You can minimize drop-offs by paying careful attention to which questions you put where in your survey–and by using things like collector URLs to identify different groups without asking demographic questions.
The difficulty with quick polls that appear on your intranet home page or your external web site is how to interpret your results. The main thing to realize is that these surveys are not based on a representative sample of your total audience.
You’ll get a higher response rate from the paper survey in the room than asking those people later to answer questions online. I’d also ask questions that identify to what extent the event improved people’s knowledge of the topics covered, changed their opinions about the issues, or influenced their likely behaviors.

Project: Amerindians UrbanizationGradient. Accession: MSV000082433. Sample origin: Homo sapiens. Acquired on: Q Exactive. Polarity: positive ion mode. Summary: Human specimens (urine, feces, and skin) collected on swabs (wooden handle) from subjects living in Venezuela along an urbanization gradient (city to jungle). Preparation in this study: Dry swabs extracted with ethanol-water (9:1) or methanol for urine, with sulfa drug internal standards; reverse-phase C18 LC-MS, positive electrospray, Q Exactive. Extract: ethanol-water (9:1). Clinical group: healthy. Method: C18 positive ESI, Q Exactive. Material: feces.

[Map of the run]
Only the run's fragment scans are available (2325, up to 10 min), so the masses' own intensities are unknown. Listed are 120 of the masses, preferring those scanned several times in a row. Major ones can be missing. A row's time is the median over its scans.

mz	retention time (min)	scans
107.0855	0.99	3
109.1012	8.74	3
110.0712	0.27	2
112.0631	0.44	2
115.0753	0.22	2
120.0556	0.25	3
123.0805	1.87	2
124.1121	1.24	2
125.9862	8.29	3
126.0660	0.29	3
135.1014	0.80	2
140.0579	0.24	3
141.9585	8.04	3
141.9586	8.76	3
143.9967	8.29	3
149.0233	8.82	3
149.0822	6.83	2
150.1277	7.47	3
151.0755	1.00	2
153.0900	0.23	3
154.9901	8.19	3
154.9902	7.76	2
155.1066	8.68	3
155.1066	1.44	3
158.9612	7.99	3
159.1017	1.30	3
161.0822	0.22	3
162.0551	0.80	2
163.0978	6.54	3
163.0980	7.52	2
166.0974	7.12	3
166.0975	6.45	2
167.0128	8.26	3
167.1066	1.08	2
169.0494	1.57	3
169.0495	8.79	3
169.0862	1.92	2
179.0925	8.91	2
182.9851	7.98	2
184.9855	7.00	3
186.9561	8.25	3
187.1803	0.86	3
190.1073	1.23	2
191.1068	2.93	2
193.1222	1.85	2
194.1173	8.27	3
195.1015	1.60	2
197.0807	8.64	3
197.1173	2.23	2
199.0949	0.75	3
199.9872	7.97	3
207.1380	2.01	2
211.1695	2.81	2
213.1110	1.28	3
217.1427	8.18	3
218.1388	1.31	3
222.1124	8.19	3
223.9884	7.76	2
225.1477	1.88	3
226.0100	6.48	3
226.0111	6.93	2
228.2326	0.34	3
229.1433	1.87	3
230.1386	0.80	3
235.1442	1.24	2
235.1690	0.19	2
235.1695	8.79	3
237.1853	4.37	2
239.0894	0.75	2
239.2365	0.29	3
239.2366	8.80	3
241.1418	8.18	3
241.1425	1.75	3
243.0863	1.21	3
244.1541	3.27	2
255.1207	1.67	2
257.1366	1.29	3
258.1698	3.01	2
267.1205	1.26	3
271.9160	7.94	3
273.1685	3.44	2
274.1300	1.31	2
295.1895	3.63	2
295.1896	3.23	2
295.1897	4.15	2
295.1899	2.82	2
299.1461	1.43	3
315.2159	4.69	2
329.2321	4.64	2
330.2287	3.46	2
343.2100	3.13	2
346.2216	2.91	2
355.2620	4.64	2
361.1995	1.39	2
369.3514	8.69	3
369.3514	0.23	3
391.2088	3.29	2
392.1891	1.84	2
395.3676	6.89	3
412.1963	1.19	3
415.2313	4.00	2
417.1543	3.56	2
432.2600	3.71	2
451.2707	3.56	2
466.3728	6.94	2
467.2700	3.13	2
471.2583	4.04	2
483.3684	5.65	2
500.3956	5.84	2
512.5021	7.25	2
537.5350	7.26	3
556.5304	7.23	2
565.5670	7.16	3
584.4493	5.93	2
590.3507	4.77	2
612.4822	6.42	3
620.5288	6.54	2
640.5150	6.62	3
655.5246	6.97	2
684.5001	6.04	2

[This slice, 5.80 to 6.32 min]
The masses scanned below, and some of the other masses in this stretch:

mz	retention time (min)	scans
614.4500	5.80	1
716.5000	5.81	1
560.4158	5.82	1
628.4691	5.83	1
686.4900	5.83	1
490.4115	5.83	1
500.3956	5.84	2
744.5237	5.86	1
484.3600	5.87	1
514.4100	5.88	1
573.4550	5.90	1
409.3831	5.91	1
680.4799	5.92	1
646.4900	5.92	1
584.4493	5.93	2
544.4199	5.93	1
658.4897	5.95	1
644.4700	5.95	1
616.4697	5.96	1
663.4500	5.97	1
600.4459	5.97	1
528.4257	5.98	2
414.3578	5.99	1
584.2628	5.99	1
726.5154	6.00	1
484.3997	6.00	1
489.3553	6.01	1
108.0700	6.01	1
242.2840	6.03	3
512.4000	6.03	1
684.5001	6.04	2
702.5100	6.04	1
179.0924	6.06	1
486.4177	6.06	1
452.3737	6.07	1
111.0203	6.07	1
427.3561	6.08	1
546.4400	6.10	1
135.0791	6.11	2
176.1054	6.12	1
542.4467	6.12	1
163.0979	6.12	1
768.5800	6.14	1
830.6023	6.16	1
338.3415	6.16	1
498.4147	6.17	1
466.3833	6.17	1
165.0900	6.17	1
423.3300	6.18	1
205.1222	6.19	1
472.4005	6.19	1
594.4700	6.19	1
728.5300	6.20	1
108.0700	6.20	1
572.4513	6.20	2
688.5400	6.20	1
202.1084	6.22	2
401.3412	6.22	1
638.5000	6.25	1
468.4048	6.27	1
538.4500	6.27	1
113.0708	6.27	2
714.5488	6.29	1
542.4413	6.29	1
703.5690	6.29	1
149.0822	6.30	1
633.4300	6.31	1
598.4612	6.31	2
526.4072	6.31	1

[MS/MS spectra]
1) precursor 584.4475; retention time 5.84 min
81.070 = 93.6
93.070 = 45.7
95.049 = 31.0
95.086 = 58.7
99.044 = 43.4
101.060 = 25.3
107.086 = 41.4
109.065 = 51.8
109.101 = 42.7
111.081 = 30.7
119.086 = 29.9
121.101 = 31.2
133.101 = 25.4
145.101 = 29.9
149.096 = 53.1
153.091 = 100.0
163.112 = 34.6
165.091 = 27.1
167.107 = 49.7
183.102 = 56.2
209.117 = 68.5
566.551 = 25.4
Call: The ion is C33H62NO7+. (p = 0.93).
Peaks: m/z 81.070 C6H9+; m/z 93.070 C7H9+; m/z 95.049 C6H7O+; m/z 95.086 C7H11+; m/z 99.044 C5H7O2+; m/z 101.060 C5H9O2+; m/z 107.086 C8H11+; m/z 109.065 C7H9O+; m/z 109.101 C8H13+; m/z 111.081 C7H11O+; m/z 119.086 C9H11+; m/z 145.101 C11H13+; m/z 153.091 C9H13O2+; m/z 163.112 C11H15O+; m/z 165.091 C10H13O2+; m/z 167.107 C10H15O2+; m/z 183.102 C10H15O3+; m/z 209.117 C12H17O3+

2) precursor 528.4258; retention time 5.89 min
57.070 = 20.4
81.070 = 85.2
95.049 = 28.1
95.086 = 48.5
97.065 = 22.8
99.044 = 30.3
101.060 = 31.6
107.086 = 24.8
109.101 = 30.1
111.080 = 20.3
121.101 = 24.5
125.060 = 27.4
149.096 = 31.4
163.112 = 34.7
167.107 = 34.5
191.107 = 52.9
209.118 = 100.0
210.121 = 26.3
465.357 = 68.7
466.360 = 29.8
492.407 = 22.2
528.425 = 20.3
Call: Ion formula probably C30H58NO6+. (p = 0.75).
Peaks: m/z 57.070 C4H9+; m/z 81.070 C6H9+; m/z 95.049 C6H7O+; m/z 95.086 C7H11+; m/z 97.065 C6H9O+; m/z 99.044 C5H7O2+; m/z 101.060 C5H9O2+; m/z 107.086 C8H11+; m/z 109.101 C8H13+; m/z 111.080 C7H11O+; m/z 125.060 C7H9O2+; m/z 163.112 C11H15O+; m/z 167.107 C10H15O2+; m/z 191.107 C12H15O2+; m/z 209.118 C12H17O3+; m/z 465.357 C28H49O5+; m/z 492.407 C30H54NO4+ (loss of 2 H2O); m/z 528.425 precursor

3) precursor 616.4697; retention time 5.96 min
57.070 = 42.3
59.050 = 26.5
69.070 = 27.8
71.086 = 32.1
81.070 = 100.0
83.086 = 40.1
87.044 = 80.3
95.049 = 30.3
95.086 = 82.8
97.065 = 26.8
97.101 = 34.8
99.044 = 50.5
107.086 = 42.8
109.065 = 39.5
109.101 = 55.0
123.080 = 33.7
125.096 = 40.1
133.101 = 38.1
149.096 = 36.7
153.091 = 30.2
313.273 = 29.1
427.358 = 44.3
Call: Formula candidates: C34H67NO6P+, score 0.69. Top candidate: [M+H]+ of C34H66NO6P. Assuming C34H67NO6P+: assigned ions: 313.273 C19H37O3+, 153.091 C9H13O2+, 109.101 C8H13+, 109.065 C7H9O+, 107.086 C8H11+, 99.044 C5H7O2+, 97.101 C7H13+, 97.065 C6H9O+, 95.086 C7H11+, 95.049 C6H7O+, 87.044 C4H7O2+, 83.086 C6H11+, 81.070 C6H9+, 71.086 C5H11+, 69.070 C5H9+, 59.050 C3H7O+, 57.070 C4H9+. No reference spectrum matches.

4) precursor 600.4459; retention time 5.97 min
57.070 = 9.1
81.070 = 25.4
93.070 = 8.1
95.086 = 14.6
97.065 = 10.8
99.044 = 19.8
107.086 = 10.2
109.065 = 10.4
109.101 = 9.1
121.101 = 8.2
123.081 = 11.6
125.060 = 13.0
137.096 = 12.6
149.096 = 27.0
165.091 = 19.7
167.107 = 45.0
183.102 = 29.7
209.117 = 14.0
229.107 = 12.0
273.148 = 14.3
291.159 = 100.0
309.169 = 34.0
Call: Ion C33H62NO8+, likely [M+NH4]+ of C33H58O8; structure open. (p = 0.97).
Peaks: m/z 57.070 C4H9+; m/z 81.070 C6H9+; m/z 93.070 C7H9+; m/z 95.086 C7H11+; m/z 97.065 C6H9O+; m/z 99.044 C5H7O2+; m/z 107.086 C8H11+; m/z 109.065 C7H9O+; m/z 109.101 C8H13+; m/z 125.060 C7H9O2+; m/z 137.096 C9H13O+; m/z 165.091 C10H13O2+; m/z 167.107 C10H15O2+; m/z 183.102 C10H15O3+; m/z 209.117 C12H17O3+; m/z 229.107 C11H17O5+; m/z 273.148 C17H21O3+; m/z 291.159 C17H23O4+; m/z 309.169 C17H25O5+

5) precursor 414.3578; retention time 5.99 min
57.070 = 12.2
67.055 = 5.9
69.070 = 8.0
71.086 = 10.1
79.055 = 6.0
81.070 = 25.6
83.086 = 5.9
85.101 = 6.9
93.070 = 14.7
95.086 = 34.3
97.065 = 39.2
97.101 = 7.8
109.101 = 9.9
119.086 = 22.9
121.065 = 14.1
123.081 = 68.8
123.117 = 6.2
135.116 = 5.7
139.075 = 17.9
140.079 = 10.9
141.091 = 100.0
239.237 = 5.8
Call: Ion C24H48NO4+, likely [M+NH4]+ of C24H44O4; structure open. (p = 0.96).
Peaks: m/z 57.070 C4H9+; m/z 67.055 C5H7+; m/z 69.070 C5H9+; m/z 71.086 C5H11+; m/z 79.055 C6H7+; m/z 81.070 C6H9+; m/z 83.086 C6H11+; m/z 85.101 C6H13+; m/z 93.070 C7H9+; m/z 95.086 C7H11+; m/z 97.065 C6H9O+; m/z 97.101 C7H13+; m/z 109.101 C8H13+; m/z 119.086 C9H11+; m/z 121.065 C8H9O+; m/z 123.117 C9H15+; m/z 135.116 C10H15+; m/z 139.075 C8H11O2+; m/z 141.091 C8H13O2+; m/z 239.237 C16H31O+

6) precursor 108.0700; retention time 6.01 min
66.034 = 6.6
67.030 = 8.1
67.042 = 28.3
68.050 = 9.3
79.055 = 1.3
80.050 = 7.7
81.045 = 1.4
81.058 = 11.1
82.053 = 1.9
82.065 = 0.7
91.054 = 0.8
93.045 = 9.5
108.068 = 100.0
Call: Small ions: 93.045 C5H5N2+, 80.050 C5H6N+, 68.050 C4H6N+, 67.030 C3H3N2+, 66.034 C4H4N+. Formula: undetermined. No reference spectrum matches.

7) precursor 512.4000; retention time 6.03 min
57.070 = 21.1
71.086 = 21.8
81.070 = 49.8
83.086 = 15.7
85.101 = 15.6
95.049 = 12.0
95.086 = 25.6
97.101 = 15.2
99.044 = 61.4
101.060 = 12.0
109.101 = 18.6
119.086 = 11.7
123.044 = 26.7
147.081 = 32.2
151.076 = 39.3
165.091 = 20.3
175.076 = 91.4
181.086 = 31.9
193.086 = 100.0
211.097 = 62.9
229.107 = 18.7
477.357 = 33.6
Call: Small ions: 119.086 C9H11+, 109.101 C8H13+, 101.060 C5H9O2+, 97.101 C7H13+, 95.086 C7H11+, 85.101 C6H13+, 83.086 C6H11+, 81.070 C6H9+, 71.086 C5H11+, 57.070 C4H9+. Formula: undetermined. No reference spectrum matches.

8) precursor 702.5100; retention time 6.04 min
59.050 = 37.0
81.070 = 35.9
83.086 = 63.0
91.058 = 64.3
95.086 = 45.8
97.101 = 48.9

Set a target of nearly your entire employee base on computers, minus your average turnover (since it often takes people a while to get used to visiting an intranet) and expect all of them to visit the site at least once a month. When you find out where you are currently, you can set a series of goals year by year that will lead you to that ultimate level.
Print has a definite place in the mix of our communication channels. The position it should hold does depend on access issues for your own employee population. But even with universal access, it’s too easy to kid ourselves that we’re communicating just because we’re posting things online. Very few might be seeing it.
Over the last 15 years, more and more employees have obtained online access to internal communication such as email, intranets, webcasts, and Web 2.0 social media. Is this a good thing? Perhaps not entirely, as Angela Sinickas discovered by comparing communication survey results from companies where all employees are online vs. those where numbers of employees do not.
Between 2006 and 2007, time spent online increased by 12%, reading content online increased by 5%, and communicating online decreased by 4%.
Just because some employees technically have access to online information doesn’t mean that their jobs make it likely, or even possible, for them to read it online.